Tavis: See, I always love hearing that story, because it is both instructive – not just both. It is instructive, it is informative, it is inspiring to know that you were on the eve of being dropped by your record company, you basically record the song in a back brace in a wheelchair.
They’re putting the song out on the B side, so it’s not even the A side, it’s the B side, just a throwaway, basically, and it ends up being this monumental blockbuster all these years later.
Let me jump from that now to the book, “We Will Survive: True Stories of Encouragement, Inspiration, and the Power of Song.” Give me some sense of how you started to collect these stories of persons around the globe who in fact have used this song to help them survive their own rough spots in life.
Gaynor: Well I first started collecting the stories in my head because people were telling them to me. Ever since I first recorded the song, people have been telling me these stories, and the stories have been uplifting, encouraging to me, so I thought I’m being a little bit selfish here.
I need to share this encouragement, this inspiration, with the world, and hence the idea for the book. When we decided to do the book, then my manager, Stephanie Gold, who is full of great ideas, decided that the best way to collect these stories, current stories, would be to go to the media, to electronic media -
Tavis: Social media.
Gaynor: – and social media, and to different support groups. Parents of Deceased Children, MADD, and NNEDV and different organizations like that. They were very happy to submit their stories and tell how the song had encouraged them and inspired them.
Tavis: Were you – I don’t want to color the question. Let me rephrase that. How taken were you by the range of stories, and by range I mean there are people in this book who tell stories of surviving all kinds of things -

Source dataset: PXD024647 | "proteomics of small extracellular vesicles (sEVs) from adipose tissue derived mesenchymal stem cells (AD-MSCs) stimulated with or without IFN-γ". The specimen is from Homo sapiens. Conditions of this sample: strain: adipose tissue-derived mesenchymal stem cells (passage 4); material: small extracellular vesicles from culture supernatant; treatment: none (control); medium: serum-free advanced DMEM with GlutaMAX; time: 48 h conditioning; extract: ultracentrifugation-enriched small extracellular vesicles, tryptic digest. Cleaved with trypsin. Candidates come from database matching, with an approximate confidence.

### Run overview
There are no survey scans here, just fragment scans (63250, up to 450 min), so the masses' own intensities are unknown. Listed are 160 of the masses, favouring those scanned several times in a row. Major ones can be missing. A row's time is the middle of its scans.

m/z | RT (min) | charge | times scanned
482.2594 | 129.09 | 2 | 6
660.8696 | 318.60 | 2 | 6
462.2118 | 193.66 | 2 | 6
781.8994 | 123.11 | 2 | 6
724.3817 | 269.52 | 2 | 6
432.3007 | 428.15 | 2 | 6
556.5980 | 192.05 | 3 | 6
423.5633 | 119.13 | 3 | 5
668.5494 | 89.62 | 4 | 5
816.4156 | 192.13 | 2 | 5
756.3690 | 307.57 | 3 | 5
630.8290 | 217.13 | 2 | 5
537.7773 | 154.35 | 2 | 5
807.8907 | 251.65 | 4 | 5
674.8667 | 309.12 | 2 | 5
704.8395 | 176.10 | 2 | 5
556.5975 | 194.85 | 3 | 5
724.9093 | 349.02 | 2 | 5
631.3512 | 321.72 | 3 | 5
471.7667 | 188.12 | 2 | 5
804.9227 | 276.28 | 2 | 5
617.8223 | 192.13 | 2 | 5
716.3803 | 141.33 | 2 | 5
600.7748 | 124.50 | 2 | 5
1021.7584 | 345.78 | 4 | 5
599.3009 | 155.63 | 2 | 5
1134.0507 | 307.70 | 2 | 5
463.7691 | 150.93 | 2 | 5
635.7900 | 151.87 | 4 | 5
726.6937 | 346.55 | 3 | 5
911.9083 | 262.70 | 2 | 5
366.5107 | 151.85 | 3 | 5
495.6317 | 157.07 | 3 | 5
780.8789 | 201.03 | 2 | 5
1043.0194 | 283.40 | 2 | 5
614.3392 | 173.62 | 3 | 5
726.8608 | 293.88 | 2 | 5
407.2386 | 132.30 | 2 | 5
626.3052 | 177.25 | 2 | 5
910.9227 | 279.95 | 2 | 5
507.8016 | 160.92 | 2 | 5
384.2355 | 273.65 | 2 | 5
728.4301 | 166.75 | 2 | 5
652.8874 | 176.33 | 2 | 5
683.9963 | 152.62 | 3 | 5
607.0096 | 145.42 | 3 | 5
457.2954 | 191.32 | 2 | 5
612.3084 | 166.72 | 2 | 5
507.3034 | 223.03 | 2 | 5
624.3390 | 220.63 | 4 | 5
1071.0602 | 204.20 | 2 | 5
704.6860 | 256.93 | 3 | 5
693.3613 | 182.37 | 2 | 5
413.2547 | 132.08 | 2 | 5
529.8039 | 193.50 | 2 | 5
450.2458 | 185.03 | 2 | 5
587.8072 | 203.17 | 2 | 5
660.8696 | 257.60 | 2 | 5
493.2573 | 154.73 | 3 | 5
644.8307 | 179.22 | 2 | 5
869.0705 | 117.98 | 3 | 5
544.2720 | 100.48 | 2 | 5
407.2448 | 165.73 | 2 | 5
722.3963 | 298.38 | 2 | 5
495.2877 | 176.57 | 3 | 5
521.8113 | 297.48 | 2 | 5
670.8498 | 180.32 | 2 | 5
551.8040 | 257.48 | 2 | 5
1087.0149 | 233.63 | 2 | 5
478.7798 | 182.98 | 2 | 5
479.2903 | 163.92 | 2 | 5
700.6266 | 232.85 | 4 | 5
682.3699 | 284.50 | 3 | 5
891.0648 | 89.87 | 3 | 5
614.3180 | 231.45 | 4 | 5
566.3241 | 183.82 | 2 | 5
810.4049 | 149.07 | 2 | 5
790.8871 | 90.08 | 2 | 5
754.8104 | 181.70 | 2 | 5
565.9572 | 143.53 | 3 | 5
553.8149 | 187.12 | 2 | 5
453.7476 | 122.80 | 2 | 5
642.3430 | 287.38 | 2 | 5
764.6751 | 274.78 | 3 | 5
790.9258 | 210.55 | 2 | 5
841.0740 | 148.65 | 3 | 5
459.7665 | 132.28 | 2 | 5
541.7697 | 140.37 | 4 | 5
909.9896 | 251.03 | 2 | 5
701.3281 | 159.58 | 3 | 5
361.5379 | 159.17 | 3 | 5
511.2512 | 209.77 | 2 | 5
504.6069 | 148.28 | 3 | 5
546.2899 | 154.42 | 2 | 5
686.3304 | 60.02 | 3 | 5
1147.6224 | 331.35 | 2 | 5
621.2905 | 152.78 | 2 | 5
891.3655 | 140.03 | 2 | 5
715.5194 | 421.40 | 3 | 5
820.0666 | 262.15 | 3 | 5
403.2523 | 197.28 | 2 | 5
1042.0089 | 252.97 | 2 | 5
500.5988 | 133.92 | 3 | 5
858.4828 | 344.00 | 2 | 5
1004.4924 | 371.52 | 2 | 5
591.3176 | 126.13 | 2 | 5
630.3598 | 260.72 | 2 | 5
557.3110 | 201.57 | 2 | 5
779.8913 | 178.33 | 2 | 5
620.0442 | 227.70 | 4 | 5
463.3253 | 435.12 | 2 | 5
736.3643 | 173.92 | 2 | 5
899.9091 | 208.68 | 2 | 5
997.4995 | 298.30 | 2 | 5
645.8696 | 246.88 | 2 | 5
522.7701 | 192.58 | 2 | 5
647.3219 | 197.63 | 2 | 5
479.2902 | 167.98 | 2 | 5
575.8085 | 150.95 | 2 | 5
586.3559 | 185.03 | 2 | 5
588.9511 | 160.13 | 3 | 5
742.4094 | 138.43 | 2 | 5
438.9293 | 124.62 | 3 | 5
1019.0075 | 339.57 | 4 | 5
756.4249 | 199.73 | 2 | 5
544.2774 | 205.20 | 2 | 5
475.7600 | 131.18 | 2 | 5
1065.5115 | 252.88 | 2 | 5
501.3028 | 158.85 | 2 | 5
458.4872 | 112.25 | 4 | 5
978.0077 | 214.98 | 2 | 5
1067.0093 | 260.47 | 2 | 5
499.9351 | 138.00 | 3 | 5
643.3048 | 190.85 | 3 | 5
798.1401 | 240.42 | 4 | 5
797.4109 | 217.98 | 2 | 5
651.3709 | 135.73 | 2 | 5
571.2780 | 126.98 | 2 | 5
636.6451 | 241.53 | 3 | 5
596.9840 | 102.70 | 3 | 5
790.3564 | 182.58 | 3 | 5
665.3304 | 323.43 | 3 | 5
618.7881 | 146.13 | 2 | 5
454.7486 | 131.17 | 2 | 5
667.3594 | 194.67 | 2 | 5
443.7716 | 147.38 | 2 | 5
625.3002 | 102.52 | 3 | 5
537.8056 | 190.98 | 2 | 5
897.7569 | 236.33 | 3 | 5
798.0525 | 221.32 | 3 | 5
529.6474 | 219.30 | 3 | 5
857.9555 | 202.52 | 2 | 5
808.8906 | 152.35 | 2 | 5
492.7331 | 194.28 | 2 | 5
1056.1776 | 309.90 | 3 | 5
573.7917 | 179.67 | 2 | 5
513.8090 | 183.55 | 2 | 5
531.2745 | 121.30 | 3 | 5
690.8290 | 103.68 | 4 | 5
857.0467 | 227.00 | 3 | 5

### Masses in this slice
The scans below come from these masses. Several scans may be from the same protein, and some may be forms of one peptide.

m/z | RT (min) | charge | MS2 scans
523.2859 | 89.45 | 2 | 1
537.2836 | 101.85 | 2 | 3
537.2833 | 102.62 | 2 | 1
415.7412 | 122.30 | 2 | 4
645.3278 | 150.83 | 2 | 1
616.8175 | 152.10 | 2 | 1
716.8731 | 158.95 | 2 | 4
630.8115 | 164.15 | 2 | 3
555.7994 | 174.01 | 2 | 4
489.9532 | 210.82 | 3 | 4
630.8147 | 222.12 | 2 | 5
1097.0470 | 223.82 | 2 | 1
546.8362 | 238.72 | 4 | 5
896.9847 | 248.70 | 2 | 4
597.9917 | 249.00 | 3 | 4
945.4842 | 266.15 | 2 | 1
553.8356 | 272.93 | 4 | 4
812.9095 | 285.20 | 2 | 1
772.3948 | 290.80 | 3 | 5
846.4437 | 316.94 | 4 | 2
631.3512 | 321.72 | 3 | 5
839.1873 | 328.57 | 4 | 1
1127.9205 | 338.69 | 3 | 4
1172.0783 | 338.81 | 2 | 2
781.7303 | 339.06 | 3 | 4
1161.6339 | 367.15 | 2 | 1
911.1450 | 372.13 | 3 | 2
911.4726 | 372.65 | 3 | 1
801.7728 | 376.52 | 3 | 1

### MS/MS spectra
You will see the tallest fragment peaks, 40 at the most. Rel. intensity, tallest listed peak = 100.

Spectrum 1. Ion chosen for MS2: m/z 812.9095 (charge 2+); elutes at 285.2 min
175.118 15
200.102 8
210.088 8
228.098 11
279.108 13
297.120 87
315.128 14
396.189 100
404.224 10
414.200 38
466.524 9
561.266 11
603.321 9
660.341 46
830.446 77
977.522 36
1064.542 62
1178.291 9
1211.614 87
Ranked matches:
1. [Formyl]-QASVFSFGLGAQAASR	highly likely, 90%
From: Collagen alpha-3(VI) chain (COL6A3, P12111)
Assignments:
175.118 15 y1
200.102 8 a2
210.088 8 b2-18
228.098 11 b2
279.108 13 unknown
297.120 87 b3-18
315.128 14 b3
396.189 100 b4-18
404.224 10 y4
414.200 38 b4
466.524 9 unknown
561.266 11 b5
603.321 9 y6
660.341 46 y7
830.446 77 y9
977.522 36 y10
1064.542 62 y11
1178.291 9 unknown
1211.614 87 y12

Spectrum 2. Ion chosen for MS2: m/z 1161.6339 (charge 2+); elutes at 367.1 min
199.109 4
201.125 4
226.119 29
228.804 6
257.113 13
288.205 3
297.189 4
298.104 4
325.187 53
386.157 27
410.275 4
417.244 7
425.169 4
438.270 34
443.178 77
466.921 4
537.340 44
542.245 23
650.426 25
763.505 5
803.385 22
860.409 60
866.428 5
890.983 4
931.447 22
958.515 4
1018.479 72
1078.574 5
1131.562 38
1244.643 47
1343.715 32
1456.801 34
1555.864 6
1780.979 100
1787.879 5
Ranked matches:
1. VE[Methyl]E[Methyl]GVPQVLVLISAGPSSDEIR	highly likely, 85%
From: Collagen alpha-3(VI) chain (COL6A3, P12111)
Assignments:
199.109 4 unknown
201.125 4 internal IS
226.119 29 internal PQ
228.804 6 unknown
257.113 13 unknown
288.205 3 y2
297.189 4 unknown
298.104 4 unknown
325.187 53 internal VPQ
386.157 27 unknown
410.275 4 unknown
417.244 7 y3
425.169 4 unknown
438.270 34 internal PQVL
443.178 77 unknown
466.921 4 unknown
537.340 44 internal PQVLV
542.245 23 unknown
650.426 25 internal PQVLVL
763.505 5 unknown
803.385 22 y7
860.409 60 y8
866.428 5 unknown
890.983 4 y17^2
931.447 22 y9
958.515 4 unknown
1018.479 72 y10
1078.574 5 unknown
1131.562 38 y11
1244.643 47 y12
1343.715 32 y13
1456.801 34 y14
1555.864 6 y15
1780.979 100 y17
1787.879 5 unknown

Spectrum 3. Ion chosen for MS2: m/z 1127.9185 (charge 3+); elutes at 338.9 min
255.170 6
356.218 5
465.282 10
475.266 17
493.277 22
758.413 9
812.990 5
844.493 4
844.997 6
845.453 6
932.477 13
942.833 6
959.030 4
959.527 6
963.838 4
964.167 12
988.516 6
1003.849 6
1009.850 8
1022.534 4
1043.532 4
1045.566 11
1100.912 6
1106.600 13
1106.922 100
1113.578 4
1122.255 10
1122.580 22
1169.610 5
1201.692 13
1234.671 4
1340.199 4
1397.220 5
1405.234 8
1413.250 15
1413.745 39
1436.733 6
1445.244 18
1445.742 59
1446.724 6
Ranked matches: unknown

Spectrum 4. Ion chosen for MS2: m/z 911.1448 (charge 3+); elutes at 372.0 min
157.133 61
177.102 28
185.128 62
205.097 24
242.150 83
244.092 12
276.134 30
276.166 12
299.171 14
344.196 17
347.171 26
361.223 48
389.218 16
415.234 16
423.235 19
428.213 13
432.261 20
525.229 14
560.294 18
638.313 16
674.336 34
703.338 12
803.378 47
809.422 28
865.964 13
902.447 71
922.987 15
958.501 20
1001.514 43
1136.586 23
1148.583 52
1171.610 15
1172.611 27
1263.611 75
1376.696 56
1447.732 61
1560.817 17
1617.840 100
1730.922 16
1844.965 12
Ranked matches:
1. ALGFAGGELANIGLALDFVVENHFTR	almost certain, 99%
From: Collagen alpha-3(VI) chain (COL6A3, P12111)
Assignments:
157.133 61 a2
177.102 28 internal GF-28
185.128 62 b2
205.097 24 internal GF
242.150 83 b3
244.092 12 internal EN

Tavis: – literally from A to Z.
Gaynor: Exactly. Through the years I’ve been amazed at the different areas of trauma and predicament and difficulty.
Gaynor: Illnesses and death and parents of deceased children, and just all kinds of stories where people have been inspired by this song. It has been amazing, it really has been, and I feel so honored and so blessed to have a song that impacts people’s lives so positively for so many years.
Tavis: I suspect, and I want to be delicate in framing this question, but I suspect if I were an artist, and I love to sing – I wish I had been blessed with that gift, as all my friends know.
But I suspect if I were an artist and there were a song that I was going to be known for, this ain’t a bad one to be known for.
Tavis: If you’re going to have to be known by a song, this would be the song.
Gaynor: My sentiments exactly.
Tavis: Okay. But the flip side of that is, the B side, if I might, the B side of that point is that you get known by that song, and in some ways it boxes you in, it categorizes you.
Your true fans know that for one year the Grammy awards had a disco category. It came and it went, but it came for one year and in the one year that there was a disco Grammy, this song and you won the disco Grammy, and that was the end of that.
Tavis: So the timing of this obviously meant everything.
But talk about the B side, the flip side of being known by this song, a song, one song.